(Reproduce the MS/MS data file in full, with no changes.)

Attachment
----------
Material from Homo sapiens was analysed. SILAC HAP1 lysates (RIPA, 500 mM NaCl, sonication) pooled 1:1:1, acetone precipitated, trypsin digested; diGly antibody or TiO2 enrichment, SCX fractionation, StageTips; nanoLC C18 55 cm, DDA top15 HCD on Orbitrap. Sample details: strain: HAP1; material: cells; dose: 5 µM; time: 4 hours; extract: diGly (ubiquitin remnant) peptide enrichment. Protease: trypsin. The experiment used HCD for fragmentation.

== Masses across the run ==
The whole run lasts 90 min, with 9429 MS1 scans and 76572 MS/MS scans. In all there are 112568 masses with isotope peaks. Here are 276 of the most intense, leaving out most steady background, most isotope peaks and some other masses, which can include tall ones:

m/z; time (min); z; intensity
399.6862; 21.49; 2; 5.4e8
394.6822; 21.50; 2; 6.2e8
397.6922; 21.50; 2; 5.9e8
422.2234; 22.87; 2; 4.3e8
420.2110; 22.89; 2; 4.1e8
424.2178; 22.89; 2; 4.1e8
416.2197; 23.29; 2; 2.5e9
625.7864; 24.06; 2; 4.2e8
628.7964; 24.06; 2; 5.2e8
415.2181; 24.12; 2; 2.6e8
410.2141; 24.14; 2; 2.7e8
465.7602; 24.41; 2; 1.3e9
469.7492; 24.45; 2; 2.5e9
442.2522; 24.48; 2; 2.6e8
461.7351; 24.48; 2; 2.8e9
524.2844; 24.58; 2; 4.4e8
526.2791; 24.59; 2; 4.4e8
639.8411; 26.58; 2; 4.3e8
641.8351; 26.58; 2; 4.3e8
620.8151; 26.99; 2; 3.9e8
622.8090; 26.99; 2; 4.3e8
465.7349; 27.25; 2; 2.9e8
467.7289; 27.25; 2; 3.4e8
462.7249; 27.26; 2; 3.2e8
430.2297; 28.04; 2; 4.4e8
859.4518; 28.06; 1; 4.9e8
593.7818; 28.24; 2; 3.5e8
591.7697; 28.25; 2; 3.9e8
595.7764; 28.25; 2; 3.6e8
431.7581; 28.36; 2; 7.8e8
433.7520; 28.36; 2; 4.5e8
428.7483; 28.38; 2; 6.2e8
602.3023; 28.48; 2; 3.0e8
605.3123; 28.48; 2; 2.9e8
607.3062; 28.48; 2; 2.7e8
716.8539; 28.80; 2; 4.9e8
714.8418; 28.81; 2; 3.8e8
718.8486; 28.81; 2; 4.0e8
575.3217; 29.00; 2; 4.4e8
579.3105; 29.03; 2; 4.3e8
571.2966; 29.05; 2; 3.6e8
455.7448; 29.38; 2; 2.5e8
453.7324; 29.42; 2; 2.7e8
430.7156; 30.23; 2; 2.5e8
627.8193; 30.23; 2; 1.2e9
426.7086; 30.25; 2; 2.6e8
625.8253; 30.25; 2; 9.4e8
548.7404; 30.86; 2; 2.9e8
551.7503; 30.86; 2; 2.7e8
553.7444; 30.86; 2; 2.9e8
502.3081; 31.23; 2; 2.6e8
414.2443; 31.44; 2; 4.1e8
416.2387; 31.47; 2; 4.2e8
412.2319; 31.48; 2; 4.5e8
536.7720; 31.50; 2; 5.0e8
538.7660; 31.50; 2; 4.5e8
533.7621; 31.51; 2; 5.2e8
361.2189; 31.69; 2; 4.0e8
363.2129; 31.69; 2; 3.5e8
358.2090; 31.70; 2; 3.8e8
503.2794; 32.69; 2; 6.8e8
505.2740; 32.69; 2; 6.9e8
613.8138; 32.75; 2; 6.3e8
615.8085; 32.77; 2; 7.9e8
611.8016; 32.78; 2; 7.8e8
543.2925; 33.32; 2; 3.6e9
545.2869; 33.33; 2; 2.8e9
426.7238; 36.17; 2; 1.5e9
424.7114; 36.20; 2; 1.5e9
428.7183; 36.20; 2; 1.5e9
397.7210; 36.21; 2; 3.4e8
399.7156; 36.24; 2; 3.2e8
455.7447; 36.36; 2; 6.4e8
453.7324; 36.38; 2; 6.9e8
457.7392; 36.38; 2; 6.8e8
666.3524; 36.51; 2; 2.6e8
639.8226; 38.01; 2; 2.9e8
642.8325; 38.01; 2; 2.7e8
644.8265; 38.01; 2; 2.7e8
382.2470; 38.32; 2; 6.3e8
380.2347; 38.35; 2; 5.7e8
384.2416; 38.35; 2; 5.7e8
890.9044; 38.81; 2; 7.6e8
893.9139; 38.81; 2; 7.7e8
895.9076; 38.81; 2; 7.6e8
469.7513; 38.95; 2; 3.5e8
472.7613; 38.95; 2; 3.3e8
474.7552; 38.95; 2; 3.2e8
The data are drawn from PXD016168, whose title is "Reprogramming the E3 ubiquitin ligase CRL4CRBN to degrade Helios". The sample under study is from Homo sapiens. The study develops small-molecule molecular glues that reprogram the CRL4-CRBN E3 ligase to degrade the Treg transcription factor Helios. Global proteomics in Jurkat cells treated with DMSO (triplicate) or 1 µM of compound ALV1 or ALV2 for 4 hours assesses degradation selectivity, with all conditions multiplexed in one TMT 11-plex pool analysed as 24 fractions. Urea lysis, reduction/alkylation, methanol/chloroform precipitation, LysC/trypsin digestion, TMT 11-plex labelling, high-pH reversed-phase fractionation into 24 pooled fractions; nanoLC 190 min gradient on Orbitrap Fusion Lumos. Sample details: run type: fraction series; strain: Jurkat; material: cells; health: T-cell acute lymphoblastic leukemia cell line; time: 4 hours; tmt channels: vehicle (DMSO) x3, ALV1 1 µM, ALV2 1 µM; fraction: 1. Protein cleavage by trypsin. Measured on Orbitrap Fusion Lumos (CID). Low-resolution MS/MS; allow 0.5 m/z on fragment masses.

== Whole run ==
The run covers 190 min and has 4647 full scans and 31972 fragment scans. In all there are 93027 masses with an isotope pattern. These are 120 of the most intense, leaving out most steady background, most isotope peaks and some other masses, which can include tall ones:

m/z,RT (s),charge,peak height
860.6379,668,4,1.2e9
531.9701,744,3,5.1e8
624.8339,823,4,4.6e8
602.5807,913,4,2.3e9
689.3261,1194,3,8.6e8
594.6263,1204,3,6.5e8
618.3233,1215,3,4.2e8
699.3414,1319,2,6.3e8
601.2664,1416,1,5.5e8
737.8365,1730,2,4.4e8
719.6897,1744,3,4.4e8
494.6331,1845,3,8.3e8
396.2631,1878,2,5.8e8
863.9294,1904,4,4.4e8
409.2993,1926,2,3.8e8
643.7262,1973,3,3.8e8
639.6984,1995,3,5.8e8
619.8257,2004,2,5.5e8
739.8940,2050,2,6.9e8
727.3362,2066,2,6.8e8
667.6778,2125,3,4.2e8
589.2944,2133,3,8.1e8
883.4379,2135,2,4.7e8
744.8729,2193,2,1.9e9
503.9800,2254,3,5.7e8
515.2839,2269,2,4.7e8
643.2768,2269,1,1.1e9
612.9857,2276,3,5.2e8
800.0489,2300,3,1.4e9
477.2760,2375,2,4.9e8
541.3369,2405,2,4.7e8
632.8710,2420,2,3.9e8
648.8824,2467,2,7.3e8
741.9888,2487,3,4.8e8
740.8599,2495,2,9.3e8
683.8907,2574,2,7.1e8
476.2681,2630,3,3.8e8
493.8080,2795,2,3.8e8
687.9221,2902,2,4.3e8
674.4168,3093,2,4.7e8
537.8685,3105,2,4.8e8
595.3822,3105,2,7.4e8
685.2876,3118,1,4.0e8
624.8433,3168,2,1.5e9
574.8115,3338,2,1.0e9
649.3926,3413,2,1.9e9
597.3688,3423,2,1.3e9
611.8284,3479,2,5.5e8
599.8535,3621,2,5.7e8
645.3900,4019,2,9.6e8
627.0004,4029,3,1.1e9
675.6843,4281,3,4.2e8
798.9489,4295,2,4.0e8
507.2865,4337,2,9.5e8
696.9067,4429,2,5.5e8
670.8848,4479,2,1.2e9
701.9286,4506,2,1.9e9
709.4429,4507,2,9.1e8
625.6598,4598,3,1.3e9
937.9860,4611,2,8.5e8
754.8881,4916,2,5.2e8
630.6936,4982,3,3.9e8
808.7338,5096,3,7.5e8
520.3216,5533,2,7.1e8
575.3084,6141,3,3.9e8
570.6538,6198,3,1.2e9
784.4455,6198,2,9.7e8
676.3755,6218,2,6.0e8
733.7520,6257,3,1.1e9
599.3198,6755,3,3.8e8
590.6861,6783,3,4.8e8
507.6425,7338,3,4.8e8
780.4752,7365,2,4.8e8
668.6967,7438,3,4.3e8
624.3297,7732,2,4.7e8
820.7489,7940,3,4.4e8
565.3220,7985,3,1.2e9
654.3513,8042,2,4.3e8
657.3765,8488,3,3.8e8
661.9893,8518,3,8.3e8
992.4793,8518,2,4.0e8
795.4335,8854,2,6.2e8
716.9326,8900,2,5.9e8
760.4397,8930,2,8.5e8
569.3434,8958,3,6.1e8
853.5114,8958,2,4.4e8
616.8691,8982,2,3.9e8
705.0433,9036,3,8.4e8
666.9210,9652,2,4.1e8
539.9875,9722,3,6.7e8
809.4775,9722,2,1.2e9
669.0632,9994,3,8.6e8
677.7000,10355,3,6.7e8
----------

Material from Homo sapiens was analysed. SILAC HAP1 lysates (RIPA, 500 mM NaCl, sonication) pooled 1:1:1, acetone precipitated, trypsin digested; diGly antibody or TiO2 enrichment, SCX fractionation, StageTips; nanoLC C18 55 cm, DDA top15 HCD on Orbitrap. Sample details: strain: HAP1; material: cells; dose: 5 µM; time: 4 hours; extract: diGly (ubiquitin remnant) peptide enrichment. Protease: trypsin. The experiment used HCD for fragmentation.

== Masses across the run ==
The whole run lasts 90 min, with 9429 MS1 scans and 76572 MS/MS scans. In all there are 112568 masses with isotope peaks. Here are 276 of the most intense, leaving out most steady background, most isotope peaks and some other masses, which can include tall ones:

m/z; time (min); z; intensity
399.6862; 21.49; 2; 5.4e8
394.6822; 21.50; 2; 6.2e8
397.6922; 21.50; 2; 5.9e8
422.2234; 22.87; 2; 4.3e8
420.2110; 22.89; 2; 4.1e8
424.2178; 22.89; 2; 4.1e8
416.2197; 23.29; 2; 2.5e9
625.7864; 24.06; 2; 4.2e8
628.7964; 24.06; 2; 5.2e8
415.2181; 24.12; 2; 2.6e8
410.2141; 24.14; 2; 2.7e8
465.7602; 24.41; 2; 1.3e9
469.7492; 24.45; 2; 2.5e9
442.2522; 24.48; 2; 2.6e8
461.7351; 24.48; 2; 2.8e9
524.2844; 24.58; 2; 4.4e8
526.2791; 24.59; 2; 4.4e8
639.8411; 26.58; 2; 4.3e8
641.8351; 26.58; 2; 4.3e8
620.8151; 26.99; 2; 3.9e8
622.8090; 26.99; 2; 4.3e8
465.7349; 27.25; 2; 2.9e8
467.7289; 27.25; 2; 3.4e8
462.7249; 27.26; 2; 3.2e8
430.2297; 28.04; 2; 4.4e8
859.4518; 28.06; 1; 4.9e8
593.7818; 28.24; 2; 3.5e8
591.7697; 28.25; 2; 3.9e8
595.7764; 28.25; 2; 3.6e8
431.7581; 28.36; 2; 7.8e8
433.7520; 28.36; 2; 4.5e8
428.7483; 28.38; 2; 6.2e8
602.3023; 28.48; 2; 3.0e8
605.3123; 28.48; 2; 2.9e8
607.3062; 28.48; 2; 2.7e8
716.8539; 28.80; 2; 4.9e8
714.8418; 28.81; 2; 3.8e8
718.8486; 28.81; 2; 4.0e8
575.3217; 29.00; 2; 4.4e8
579.3105; 29.03; 2; 4.3e8
571.2966; 29.05; 2; 3.6e8
455.7448; 29.38; 2; 2.5e8
453.7324; 29.42; 2; 2.7e8
430.7156; 30.23; 2; 2.5e8
627.8193; 30.23; 2; 1.2e9
426.7086; 30.25; 2; 2.6e8
625.8253; 30.25; 2; 9.4e8
548.7404; 30.86; 2; 2.9e8
551.7503; 30.86; 2; 2.7e8
553.7444; 30.86; 2; 2.9e8
502.3081; 31.23; 2; 2.6e8
414.2443; 31.44; 2; 4.1e8
416.2387; 31.47; 2; 4.2e8
412.2319; 31.48; 2; 4.5e8
536.7720; 31.50; 2; 5.0e8
538.7660; 31.50; 2; 4.5e8
533.7621; 31.51; 2; 5.2e8
361.2189; 31.69; 2; 4.0e8
363.2129; 31.69; 2; 3.5e8
358.2090; 31.70; 2; 3.8e8
503.2794; 32.69; 2; 6.8e8
505.2740; 32.69; 2; 6.9e8
613.8138; 32.75; 2; 6.3e8
615.8085; 32.77; 2; 7.9e8
611.8016; 32.78; 2; 7.8e8
543.2925; 33.32; 2; 3.6e9
545.2869; 33.33; 2; 2.8e9
426.7238; 36.17; 2; 1.5e9
424.7114; 36.20; 2; 1.5e9
428.7183; 36.20; 2; 1.5e9
397.7210; 36.21; 2; 3.4e8
399.7156; 36.24; 2; 3.2e8
455.7447; 36.36; 2; 6.4e8
453.7324; 36.38; 2; 6.9e8
457.7392; 36.38; 2; 6.8e8
666.3524; 36.51; 2; 2.6e8
639.8226; 38.01; 2; 2.9e8
642.8325; 38.01; 2; 2.7e8
644.8265; 38.01; 2; 2.7e8
382.2470; 38.32; 2; 6.3e8
380.2347; 38.35; 2; 5.7e8
384.2416; 38.35; 2; 5.7e8
890.9044; 38.81; 2; 7.6e8
893.9139; 38.81; 2; 7.7e8
895.9076; 38.81; 2; 7.6e8
469.7513; 38.95; 2; 3.5e8
472.7613; 38.95; 2; 3.3e8
474.7552; 38.95; 2; 3.2e8
The data are drawn from PXD016168, whose title is "Reprogramming the E3 ubiquitin ligase CRL4CRBN to degrade Helios". The sample under study is from Homo sapiens. The study develops small-molecule molecular glues that reprogram the CRL4-CRBN E3 ligase to degrade the Treg transcription factor Helios. Global proteomics in Jurkat cells treated with DMSO (triplicate) or 1 µM of compound ALV1 or ALV2 for 4 hours assesses degradation selectivity, with all conditions multiplexed in one TMT 11-plex pool analysed as 24 fractions. Urea lysis, reduction/alkylation, methanol/chloroform precipitation, LysC/trypsin digestion, TMT 11-plex labelling, high-pH reversed-phase fractionation into 24 pooled fractions; nanoLC 190 min gradient on Orbitrap Fusion Lumos. Sample details: run type: fraction series; strain: Jurkat; material: cells; health: T-cell acute lymphoblastic leukemia cell line; time: 4 hours; tmt channels: vehicle (DMSO) x3, ALV1 1 µM, ALV2 1 µM; fraction: 1. Protein cleavage by trypsin. Measured on Orbitrap Fusion Lumos (CID). Low-resolution MS/MS; allow 0.5 m/z on fragment masses.

== Whole run ==
The run covers 190 min and has 4647 full scans and 31972 fragment scans. In all there are 93027 masses with an isotope pattern. These are 120 of the most intense, leaving out most steady background, most isotope peaks and some other masses, which can include tall ones:

m/z,RT (s),charge,peak height
860.6379,668,4,1.2e9
531.9701,744,3,5.1e8
624.8339,823,4,4.6e8
602.5807,913,4,2.3e9
689.3261,1194,3,8.6e8
594.6263,1204,3,6.5e8
618.3233,1215,3,4.2e8
699.3414,1319,2,6.3e8
601.2664,1416,1,5.5e8
737.8365,1730,2,4.4e8
719.6897,1744,3,4.4e8
494.6331,1845,3,8.3e8
396.2631,1878,2,5.8e8
863.9294,1904,4,4.4e8
409.2993,1926,2,3.8e8
643.7262,1973,3,3.8e8
639.6984,1995,3,5.8e8
619.8257,2004,2,5.5e8
739.8940,2050,2,6.9e8
727.3362,2066,2,6.8e8
667.6778,2125,3,4.2e8
589.2944,2133,3,8.1e8
883.4379,2135,2,4.7e8
744.8729,2193,2,1.9e9
503.9800,2254,3,5.7e8
515.2839,2269,2,4.7e8
643.2768,2269,1,1.1e9
612.9857,2276,3,5.2e8
800.0489,2300,3,1.4e9
477.2760,2375,2,4.9e8
541.3369,2405,2,4.7e8
632.8710,2420,2,3.9e8
648.8824,2467,2,7.3e8
741.9888,2487,3,4.8e8
740.8599,2495,2,9.3e8
683.8907,2574,2,7.1e8
476.2681,2630,3,3.8e8
493.8080,2795,2,3.8e8
687.9221,2902,2,4.3e8
674.4168,3093,2,4.7e8
537.8685,3105,2,4.8e8
595.3822,3105,2,7.4e8
685.2876,3118,1,4.0e8
624.8433,3168,2,1.5e9
574.8115,3338,2,1.0e9
649.3926,3413,2,1.9e9
597.3688,3423,2,1.3e9
611.8284,3479,2,5.5e8
599.8535,3621,2,5.7e8
645.3900,4019,2,9.6e8
627.0004,4029,3,1.1e9
675.6843,4281,3,4.2e8
798.9489,4295,2,4.0e8
507.2865,4337,2,9.5e8
696.9067,4429,2,5.5e8
670.8848,4479,2,1.2e9
701.9286,4506,2,1.9e9
709.4429,4507,2,9.1e8
625.6598,4598,3,1.3e9
937.9860,4611,2,8.5e8
754.8881,4916,2,5.2e8
630.6936,4982,3,3.9e8
808.7338,5096,3,7.5e8
520.3216,5533,2,7.1e8
575.3084,6141,3,3.9e8
570.6538,6198,3,1.2e9
784.4455,6198,2,9.7e8
676.3755,6218,2,6.0e8
733.7520,6257,3,1.1e9
599.3198,6755,3,3.8e8
590.6861,6783,3,4.8e8
507.6425,7338,3,4.8e8
780.4752,7365,2,4.8e8
668.6967,7438,3,4.3e8
624.3297,7732,2,4.7e8
820.7489,7940,3,4.4e8
565.3220,7985,3,1.2e9
654.3513,8042,2,4.3e8
657.3765,8488,3,3.8e8
661.9893,8518,3,8.3e8
992.4793,8518,2,4.0e8
795.4335,8854,2,6.2e8
716.9326,8900,2,5.9e8
760.4397,8930,2,8.5e8
569.3434,8958,3,6.1e8
853.5114,8958,2,4.4e8
616.8691,8982,2,3.9e8
705.0433,9036,3,8.4e8
666.9210,9652,2,4.1e8
539.9875,9722,3,6.7e8
809.4775,9722,2,1.2e9
669.0632,9994,3,8.6e8
677.7000,10355,3,6.7e8